unsweetened liquids — H2O, black coffee, tea, and other no-cal drinksalcohol

Hmm, can we get a sample menu?

Sure! Here’s a crack at 5 days on the keto egg diet.

Egg diet day 1

Breakfast: Use 2–3 eggs to fry up a cheese omelet in 2 tablespoons of butter or olive oil. Serve with black coffee or tea.

Morning snack: 1 stick of string cheese.

Lunch: 2 or 3 deviled eggs.

Afternoon snack: 2 ounces of any cheese.

Dinner: Egg “crepe” made with just eggs and butter or oil. It’s basically a fancier plain omelet.

Egg diet day 2

Breakfast: Cream cheese “pancakes.” Blend 2–3 eggs with 2–3 tablespoons of cream cheese. Cook it on a pan greased with 3 tablespoons of butter. Serve with black coffee or tea.

Morning snack: 1 ounce of cheese, aka 2 little cubes.

Lunch: Egg salad made with 2 eggs and 2 tablespoons of mayo.

Afternoon snack: 1 ounce of cheese.

Dinner: Crustless quiche.

Egg diet day 3

Breakfast: 2 eggs cooked in 2 tablespoons of butter + black coffee or tea.

Morning snack: 2 sticks of string cheese.

Lunch: Leftovers from yesterday’s quiche dinner.

Afternoon snack: 1 ounce of cheese.

Dinner: 2 or 3 deviled eggs.

Egg diet day 4

Breakfast: Use 2–3 eggs to fry up a cheese omelet in 2 tablespoons of butter + black coffee or tea.

Morning snack: 1 ounce of cheese.

Lunch: 2 hard-boiled eggs.

Afternoon snack: 2 sticks of string cheese.

Dinner: Egg “waffles” (2–3 eggs cooked in a waffle maker greased with butter).

Egg diet day 5

Breakfast: 3 scrambled eggs + black coffee or tea.

Morning snack: 1 stick of string cheese.

Lunch: Egg salad made with 2 eggs and 2 tablespoons of mayo.

Afternoon snack: 1 ounce of cheese.

Dinner: More crustless cheese quiche!

Let’s not throw the 🥚 babies out with the bathwater, y’all. Here are some healthy ways to work in more egg noshing.

  • Hit up your farmers’ market! You can buy affordable organic eggs from local farmers. Why not boost your nutrition game and shop local at the same time?
  • Get creative. Eggs don’t need to be boring. Mash up egg yolks with different condiments or herbs to spice up your egg salads or deviled eggs. Try your hand at poaching, frying, and scrambling. Pack your omelets with pungent cheeses or unusual veggie combos.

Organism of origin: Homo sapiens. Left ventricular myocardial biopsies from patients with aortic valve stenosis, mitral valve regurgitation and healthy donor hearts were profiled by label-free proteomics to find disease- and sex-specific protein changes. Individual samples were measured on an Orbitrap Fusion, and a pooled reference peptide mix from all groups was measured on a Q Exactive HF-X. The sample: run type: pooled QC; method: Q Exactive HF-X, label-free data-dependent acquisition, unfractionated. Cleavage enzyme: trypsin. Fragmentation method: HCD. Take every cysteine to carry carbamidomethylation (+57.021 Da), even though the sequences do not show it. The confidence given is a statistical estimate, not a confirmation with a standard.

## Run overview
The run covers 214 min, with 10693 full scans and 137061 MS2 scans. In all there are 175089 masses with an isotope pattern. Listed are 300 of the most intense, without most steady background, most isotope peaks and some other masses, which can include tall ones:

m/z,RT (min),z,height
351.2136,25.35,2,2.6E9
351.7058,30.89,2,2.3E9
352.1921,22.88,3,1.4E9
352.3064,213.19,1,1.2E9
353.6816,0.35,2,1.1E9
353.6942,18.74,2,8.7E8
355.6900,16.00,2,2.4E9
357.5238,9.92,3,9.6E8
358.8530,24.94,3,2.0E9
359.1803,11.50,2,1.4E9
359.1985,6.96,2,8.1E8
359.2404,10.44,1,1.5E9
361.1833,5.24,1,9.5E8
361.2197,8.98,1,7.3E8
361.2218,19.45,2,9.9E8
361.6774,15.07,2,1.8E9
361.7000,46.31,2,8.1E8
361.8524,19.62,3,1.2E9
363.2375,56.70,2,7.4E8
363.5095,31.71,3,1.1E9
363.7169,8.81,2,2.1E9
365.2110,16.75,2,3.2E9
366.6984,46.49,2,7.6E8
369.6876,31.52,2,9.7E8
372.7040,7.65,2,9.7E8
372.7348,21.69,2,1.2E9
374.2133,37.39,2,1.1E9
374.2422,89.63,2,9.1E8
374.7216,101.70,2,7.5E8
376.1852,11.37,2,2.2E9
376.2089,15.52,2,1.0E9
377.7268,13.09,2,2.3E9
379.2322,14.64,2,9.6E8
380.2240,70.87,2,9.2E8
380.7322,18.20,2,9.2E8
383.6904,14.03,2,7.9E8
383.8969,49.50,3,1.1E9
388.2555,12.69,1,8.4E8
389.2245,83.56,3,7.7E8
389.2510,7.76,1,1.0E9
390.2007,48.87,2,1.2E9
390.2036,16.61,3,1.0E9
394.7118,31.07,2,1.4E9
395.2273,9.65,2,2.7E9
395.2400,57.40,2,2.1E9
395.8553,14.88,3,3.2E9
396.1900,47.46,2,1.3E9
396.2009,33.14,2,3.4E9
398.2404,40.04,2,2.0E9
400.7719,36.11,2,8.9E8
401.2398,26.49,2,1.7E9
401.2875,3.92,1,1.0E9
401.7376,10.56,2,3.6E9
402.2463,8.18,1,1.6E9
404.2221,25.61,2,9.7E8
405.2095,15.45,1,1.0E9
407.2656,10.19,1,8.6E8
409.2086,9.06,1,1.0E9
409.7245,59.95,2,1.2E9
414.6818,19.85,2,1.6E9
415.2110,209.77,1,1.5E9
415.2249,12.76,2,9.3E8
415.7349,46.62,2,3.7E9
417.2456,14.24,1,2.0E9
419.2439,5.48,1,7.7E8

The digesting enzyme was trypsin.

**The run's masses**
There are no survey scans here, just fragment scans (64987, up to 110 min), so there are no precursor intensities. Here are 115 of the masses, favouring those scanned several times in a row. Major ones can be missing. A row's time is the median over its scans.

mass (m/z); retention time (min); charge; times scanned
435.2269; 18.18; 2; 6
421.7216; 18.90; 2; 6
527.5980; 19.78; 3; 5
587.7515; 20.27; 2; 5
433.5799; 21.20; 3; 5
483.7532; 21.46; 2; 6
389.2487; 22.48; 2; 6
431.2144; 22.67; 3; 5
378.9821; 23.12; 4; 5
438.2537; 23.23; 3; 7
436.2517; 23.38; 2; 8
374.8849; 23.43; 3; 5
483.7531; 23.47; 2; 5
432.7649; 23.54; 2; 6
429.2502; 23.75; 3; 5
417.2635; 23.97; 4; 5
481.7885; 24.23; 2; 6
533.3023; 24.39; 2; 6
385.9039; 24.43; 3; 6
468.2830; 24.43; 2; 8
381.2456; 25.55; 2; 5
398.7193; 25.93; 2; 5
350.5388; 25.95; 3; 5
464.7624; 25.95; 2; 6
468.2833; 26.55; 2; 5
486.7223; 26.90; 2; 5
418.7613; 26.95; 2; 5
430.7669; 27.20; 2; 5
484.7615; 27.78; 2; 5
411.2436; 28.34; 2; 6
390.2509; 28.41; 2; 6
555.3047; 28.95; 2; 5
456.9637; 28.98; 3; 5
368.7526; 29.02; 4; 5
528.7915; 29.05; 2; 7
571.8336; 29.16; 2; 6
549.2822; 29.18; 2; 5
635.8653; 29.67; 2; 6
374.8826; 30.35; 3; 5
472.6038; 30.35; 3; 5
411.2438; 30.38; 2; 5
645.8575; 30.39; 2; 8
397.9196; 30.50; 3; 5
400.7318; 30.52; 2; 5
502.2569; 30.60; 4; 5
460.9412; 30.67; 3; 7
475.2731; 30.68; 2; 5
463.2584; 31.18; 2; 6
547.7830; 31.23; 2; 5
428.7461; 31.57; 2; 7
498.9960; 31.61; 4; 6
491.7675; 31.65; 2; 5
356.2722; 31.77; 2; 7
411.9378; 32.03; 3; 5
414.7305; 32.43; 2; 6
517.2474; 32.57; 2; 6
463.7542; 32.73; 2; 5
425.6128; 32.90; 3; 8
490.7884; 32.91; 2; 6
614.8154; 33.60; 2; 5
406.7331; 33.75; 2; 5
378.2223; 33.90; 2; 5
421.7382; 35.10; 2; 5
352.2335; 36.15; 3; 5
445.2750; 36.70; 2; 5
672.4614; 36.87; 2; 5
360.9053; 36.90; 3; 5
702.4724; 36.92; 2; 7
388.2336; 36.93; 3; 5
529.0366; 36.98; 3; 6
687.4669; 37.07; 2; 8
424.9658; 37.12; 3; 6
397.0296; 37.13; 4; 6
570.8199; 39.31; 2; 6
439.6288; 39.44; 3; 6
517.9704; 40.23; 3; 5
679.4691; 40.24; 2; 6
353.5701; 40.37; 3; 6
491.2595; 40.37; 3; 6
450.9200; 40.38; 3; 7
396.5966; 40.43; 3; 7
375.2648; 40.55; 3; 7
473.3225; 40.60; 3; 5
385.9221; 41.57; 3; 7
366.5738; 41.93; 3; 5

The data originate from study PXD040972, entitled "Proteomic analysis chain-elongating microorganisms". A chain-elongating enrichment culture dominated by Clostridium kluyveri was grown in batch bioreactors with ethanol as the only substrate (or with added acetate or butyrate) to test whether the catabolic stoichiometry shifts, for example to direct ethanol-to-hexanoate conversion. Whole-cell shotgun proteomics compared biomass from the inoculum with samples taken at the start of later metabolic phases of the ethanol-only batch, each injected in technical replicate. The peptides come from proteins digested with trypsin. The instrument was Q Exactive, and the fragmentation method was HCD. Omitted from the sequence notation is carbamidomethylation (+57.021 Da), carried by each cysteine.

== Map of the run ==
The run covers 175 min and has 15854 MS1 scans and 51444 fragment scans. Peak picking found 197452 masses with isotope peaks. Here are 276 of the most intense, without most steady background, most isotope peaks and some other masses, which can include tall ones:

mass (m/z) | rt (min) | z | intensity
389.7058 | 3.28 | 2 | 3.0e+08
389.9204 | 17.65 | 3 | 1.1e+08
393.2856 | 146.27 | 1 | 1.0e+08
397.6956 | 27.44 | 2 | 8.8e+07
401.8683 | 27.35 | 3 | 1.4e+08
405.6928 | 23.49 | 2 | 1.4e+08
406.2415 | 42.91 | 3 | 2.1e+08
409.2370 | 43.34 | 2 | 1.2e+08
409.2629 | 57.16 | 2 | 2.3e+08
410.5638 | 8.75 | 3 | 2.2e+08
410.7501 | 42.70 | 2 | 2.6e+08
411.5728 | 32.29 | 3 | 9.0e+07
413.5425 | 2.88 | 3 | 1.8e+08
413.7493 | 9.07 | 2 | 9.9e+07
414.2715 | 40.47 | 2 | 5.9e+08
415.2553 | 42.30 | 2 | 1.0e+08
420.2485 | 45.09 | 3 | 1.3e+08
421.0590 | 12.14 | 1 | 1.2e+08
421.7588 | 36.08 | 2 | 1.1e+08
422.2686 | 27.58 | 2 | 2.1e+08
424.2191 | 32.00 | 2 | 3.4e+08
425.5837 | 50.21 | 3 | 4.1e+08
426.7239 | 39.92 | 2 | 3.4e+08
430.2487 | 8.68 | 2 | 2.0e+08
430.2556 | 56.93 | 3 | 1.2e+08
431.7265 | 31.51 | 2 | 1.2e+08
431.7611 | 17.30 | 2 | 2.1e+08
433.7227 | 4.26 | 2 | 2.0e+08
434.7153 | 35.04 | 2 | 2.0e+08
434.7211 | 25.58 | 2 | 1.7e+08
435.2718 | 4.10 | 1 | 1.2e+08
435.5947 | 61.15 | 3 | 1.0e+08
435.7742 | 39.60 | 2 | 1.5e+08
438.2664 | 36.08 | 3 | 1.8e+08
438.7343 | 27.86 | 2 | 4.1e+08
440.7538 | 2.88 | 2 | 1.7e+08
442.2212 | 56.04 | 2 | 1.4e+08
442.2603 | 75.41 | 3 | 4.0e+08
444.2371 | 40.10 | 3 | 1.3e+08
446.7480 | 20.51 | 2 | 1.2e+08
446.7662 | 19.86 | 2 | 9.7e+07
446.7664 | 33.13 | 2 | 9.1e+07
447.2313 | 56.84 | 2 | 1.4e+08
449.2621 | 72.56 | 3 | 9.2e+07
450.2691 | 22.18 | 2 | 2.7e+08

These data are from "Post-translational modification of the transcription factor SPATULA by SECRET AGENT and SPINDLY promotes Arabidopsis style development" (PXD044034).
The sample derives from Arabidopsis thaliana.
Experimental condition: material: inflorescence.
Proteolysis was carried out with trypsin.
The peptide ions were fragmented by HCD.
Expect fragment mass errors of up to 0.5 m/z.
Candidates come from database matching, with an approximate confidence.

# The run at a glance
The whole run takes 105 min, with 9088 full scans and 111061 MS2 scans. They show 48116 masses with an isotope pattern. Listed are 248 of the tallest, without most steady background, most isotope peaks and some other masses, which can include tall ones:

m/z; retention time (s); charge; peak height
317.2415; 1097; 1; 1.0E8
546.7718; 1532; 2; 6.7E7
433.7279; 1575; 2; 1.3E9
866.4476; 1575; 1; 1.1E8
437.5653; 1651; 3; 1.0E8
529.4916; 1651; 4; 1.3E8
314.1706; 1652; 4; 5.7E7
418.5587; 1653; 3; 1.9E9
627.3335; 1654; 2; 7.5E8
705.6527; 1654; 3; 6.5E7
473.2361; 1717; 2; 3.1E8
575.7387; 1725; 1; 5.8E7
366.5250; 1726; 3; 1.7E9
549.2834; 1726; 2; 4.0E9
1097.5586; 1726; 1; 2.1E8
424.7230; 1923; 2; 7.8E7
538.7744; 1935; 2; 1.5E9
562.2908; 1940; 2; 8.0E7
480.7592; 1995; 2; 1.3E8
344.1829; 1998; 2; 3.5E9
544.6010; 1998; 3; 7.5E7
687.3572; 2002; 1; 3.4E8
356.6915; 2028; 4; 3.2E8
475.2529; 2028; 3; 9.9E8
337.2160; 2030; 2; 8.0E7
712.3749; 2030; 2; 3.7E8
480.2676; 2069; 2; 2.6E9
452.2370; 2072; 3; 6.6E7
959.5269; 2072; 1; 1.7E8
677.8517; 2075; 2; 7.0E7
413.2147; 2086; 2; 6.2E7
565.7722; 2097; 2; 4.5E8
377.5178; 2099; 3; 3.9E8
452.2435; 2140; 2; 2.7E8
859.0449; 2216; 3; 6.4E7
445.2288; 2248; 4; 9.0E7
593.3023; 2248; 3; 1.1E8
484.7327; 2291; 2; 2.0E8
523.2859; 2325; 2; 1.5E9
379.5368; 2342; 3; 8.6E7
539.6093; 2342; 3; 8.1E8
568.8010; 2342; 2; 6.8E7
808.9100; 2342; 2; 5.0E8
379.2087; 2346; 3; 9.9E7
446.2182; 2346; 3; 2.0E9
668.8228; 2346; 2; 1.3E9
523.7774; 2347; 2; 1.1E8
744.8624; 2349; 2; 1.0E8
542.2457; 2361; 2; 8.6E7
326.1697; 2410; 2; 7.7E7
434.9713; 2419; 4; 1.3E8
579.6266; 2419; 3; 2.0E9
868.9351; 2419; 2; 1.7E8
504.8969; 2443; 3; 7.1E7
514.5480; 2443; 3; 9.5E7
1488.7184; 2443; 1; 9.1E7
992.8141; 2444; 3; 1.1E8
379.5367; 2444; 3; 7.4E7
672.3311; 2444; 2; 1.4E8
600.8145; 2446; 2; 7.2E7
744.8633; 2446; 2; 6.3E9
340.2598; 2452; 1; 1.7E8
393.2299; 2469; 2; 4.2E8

• Make hard-boiled eggs in advance. Rather than cooking up an egg each morning, refrigerate a half-dozen hard-boiled eggs at the beginning of the week. They’re the OG grab ‘n go snack. They also add protein to lunchtime salads.
  • Whole eggs > egg whites. Eggs have gained a reputation as cholesterol bombs. But they’re more like nutritional powerhouses. So, what about eating egg white omelets to cut the fat? Well, one study found that peeps who ate whole eggs instead of an equal amount of protein from egg whites had 40 percent more muscle-building response. Unless you have high cholesterol, there’s no reason to ditch the yolks.

Let’s look at the benefits and drawbacks.

Egg diets lead to fast weight loss.Egg diets aren’t a healthy way to lose weight.
Eggs are packed with nutrients. Rapid weight loss often leads to rebound weight gain.
Crash diets could cause digestive probs.
Crash diets could cause extreme fatigue.

The egg diet could backfire even if you lose a few stubborn pounds in the beginning. More on that:

  • It’s not a path to sustainable weight loss. The egg diet isn’t a healthy long-term solution. Research suggests that you lose more water weight and muscle mass than fat on a super low calorie diet.
  • Weight loss probably won’t last. This kind of restricted eating isn’t sustainable. It won’t help you be a more mindful, healthier eater. You’ll likely regain any lost weight once the diet ends.
  • It’ll make you stink. Eggs = farts for days. Oh, and you might get constipation, bad breath, and tummy aches. The lack of fiber may wreak havoc on your digestive system. Pro tip: Fibrous veggies can help get it moving again.
  • You’ll be riding the struggle bus. Jumping into a low carb, high protein diet = an energy nosedive. You’ll likely feel drained most days.